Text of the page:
This is why when I went to another state while pregnant with the Rocker for my “older mother” test – the one where they stick a needle in your pregnant belly to get some amniotic fluid – I told the receptionist that my husband was a contractor! Yes sir, I lied because A) this amniocentesis test was fairly new, and 2) I didn’t want anyone to know my husband was a doctor because I was unconsciously already aware of this selection bias.

I know I’m complaining in a sort of ‘poor privileged me’ way – first world problems. And I know this anecdotal bias has probably never been studied, but I’m not the first to notice it. Ask anyone you know in the health care field. Oh, and when my wonderful NP asked me at the UVA Hand Clinic to rate my pain on a scale of 1 to 10, I had to smile.

Because Bob has always said the day he hammered his thumb accidentally putting up a shelf was a BIG 10. He saw stars, he couldn’t speak, and finally when he could, all he could do was swear. When he walks into a room to see a patient and they are texting, he remembers his thumb and knows this is not a 10 on the pain scale. But pain is pretty subjective, your 7 may be my 3?

This is the first time in 2 weeks I’m using more fingers than two thumbs to write. And for that I am grateful. It’s good to start off your day listing two things you’re grateful for, soooo 1) Yay for 9 fingered typing

And B) I’m also happy my 6’3″ son and Ms Cait came to visit this past weekend. That baby who backed away in the womb from the needle in the ultrasound of my amniocentesis test, is going to turn 30 this summer! And his Grandmother Ada just turned 90! Bring on the fanfare!   IMG_0699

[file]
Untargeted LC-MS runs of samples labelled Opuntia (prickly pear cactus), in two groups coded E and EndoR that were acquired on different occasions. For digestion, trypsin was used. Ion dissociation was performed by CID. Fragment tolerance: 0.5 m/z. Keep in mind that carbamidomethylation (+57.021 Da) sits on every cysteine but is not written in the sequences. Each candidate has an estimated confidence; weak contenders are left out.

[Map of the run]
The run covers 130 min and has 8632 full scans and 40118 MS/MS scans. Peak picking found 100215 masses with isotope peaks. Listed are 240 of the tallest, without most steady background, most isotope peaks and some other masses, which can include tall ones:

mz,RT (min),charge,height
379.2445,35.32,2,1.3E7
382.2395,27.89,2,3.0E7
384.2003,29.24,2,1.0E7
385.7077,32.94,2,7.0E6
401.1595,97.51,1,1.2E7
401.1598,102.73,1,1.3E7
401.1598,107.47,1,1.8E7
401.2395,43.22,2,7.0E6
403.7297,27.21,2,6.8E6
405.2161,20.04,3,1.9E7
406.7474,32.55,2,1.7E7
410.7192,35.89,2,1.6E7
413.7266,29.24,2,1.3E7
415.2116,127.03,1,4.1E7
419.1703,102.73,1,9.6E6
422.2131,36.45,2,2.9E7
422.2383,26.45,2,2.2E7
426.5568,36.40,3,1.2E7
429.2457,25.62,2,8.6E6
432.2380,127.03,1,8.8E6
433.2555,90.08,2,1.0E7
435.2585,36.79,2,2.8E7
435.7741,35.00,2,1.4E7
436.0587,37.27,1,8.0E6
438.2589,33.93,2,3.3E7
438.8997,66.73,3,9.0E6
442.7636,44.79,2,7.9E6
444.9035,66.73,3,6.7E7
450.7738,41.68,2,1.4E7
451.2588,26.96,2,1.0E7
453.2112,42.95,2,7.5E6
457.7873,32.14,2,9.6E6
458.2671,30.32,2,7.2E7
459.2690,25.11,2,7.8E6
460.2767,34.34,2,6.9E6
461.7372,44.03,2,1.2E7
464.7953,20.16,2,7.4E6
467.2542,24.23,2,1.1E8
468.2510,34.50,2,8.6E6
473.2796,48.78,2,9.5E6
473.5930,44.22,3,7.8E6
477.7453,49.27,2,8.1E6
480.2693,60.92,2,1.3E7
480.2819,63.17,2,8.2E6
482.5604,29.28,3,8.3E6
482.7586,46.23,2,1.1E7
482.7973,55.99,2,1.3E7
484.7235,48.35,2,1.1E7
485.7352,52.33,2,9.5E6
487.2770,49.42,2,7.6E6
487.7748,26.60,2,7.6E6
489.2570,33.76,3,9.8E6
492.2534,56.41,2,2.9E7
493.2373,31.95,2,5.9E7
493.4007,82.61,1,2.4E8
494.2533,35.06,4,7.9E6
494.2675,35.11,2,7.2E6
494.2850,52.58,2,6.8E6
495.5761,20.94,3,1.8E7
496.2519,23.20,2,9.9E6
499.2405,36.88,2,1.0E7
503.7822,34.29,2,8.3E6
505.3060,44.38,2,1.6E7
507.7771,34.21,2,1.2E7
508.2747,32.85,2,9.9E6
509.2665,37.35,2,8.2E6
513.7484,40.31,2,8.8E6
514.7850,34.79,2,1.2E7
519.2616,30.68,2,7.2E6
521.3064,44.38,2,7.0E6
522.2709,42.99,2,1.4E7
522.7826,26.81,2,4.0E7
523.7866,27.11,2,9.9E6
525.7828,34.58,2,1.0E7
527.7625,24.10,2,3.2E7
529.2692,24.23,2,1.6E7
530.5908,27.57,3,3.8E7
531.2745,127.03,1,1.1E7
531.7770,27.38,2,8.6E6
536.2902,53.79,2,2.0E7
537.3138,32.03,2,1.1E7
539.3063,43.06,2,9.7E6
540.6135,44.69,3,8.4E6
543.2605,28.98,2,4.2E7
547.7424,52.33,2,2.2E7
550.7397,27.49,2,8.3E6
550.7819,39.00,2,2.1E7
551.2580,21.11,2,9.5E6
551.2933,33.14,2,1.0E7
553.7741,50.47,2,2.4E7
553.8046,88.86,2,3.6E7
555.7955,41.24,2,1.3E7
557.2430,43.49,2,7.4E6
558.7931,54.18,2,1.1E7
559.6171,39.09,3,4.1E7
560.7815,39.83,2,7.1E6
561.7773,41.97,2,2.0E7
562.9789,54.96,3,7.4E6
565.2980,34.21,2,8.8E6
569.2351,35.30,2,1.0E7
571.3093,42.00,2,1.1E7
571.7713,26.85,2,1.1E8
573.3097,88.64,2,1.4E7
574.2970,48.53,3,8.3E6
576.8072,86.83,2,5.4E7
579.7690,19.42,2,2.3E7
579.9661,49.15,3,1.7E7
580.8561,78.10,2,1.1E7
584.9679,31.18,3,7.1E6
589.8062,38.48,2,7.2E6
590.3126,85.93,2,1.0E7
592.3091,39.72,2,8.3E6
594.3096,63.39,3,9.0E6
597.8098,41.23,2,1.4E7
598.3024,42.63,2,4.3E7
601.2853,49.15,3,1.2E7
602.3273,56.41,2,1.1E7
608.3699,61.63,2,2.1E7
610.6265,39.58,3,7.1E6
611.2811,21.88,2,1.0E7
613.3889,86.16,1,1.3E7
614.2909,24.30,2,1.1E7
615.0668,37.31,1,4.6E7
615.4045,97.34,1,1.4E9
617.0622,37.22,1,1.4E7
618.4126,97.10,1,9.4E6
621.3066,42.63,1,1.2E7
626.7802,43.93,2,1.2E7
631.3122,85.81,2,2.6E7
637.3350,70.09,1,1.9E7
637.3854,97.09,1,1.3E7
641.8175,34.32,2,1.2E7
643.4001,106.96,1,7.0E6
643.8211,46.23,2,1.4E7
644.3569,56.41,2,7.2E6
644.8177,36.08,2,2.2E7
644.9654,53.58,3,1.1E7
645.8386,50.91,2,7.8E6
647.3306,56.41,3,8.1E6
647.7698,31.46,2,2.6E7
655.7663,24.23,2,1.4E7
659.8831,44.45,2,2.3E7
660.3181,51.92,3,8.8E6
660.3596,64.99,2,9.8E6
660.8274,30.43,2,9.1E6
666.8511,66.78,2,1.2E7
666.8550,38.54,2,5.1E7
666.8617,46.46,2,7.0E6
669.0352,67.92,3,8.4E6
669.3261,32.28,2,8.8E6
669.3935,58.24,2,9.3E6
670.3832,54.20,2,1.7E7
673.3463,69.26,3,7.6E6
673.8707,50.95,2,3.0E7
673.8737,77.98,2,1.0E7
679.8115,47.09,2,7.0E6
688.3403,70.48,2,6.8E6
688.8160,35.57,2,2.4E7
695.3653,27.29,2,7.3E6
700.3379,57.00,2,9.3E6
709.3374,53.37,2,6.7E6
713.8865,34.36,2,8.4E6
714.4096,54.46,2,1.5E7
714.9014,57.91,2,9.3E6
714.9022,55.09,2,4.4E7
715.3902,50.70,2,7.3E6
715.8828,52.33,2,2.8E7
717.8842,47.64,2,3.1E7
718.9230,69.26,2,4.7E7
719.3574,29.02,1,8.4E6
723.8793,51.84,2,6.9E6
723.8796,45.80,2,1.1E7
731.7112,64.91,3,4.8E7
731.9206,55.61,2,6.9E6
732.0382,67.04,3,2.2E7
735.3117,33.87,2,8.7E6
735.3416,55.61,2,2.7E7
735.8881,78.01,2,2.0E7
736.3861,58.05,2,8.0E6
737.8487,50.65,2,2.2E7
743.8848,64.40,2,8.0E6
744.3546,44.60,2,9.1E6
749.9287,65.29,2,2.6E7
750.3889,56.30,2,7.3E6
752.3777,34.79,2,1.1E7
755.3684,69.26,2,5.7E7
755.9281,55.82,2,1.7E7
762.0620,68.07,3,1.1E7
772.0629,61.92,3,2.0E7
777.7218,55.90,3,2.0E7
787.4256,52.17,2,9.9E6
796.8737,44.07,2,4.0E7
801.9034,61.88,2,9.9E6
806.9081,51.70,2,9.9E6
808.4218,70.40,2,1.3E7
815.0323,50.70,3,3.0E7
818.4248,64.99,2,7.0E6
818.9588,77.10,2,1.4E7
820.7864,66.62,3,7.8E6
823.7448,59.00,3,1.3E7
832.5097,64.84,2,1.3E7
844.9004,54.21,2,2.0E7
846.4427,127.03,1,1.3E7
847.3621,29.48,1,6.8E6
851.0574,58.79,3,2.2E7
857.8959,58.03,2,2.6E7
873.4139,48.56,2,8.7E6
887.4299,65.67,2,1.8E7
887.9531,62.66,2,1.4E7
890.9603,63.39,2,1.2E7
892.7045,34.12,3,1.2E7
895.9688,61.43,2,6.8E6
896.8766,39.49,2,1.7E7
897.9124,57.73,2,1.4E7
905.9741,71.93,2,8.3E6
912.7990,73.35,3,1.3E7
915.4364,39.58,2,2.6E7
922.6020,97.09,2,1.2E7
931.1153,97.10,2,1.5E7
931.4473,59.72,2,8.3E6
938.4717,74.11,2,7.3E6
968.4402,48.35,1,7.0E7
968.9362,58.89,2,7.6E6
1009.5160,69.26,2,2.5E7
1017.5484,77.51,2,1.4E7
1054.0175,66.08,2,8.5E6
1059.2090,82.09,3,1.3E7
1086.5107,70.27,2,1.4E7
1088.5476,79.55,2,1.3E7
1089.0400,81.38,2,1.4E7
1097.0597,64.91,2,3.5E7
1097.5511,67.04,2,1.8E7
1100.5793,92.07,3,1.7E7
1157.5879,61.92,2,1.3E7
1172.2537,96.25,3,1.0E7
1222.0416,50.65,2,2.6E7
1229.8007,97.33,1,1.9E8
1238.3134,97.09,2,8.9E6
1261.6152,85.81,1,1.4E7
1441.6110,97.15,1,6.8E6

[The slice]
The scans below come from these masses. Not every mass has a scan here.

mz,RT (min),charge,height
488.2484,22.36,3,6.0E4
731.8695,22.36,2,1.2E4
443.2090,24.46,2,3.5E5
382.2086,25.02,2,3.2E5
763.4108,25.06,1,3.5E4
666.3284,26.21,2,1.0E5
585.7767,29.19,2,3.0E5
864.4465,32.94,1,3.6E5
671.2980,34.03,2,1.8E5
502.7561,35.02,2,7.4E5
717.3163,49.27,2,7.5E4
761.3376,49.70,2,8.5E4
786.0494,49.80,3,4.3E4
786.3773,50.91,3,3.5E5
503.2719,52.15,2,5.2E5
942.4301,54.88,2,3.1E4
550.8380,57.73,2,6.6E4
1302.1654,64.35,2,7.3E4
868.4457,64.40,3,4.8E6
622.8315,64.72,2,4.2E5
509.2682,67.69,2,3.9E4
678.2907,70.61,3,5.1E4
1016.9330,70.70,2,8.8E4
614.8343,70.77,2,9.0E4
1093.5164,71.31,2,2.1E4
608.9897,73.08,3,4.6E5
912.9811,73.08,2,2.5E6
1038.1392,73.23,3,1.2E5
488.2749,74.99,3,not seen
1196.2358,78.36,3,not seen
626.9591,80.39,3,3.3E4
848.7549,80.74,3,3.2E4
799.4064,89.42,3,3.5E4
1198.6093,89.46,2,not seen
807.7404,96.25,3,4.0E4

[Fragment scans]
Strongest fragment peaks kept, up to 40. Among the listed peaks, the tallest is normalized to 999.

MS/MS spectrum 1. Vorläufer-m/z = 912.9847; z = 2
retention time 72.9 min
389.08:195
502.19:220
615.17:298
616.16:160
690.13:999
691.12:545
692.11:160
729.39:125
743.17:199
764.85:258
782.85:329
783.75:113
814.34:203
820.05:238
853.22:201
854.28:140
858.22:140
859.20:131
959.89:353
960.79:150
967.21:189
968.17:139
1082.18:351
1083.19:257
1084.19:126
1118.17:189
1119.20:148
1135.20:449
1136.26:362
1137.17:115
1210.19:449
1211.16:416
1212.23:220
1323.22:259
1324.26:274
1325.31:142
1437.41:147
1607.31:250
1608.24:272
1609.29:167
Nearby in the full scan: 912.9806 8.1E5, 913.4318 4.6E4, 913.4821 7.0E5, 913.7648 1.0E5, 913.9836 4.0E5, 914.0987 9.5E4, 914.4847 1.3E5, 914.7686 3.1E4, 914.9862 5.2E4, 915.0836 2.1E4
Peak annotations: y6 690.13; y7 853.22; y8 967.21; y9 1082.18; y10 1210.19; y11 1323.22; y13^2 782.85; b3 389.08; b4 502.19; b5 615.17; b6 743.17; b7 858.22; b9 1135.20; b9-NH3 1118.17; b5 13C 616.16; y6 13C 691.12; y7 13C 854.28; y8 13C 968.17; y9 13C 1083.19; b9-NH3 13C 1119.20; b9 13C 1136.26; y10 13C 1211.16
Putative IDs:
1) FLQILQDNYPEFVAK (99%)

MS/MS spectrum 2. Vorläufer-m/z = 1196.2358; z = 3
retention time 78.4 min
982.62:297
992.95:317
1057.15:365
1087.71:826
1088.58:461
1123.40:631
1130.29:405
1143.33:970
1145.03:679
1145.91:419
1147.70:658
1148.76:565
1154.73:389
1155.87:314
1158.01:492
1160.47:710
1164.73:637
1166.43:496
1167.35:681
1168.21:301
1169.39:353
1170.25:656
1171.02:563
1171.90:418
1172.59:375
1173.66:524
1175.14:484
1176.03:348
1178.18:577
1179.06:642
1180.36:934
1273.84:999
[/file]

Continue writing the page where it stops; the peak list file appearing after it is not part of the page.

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In all this talk about Syria, we Americans may be forgetting that the biggest public policy shift in our lifetime is about to take place. The Affordable Care Act is rolling out on October 1st, whether Kerry manages to corral Syria’s chemical arsenal or not. Even though employers of 50 or more get a one year delay to implement a health insurance plan for their companies, and smokers get a one year reprieve from being charged more than non-smokers, Obamacare is scheduled to debut on time with:

“…health exchanges (marketplaces), community-rated health plans, tax credit subsidies, individual insurance requirements, prohibiting annual and lifetime limits on coverage, requiring insurers to accept all applicants without regard to their health status (pre-existing conditions) and limiting how much more they can charge them…” http://www.kevinmd.com/blog/2013/08/delays-pose-big-problem-obamacare.html

What a monumental effort, making health insurance available for all just when we qualify for Medicare! Then I heard about thousands of hospital workers being laid off in TN, and naturally asked Bob what’s up. After all, we Boomers are just the beginning of a tsunami of health-related consumers to wash ashore; how could our country possibly be laying off medical personnel? Of course the easy answer is to blame the government, Obama and all his caring, that’s what the GOP would like us to believe.

Actually, hospitals across the country are massively laying off workers for a few reasons. One big one is the sequester – you remember that courtesy of the Tea Party. Our budget was cut by 1.2 Trillion, that’s trillion with a “T.”  Since nobody on The Hill could find a way to stop The Sequester, Moody had this to say: “…sequestration is expected to lower the revenues of hospitals, physicians, and other health care providers by $11 billion in 2013.” That’s Billion with a “B.”

Medicare under from budget sequestration could “exacerbate an already challenging operating environment for not-for-profit hospitals” that are facing “low revenue growth” from government and private insurers, Moody’s Investors Service said this week. The sequester involves about $1 trillion in across-the-board spending cuts, including a 2% reduction to all Medicare reimbursement rates, that took effect on April 1. http://www.advisory.com/Daily-Briefing/2013/04/10/Moody-Sequester-Medicare-cuts-threaten-hospitals

And the funny thing is, well it’s not really funny, but if you happen to live in a red state, with a governor who said thanks but no thanks to the Affordable Care Act, well the chances are that your favorite nurse, or physical therapist, or doctor may not be there is undeniable. http://www.wkrn.com/story/22942014/laid-off-workers-rally-outside-vanderbilt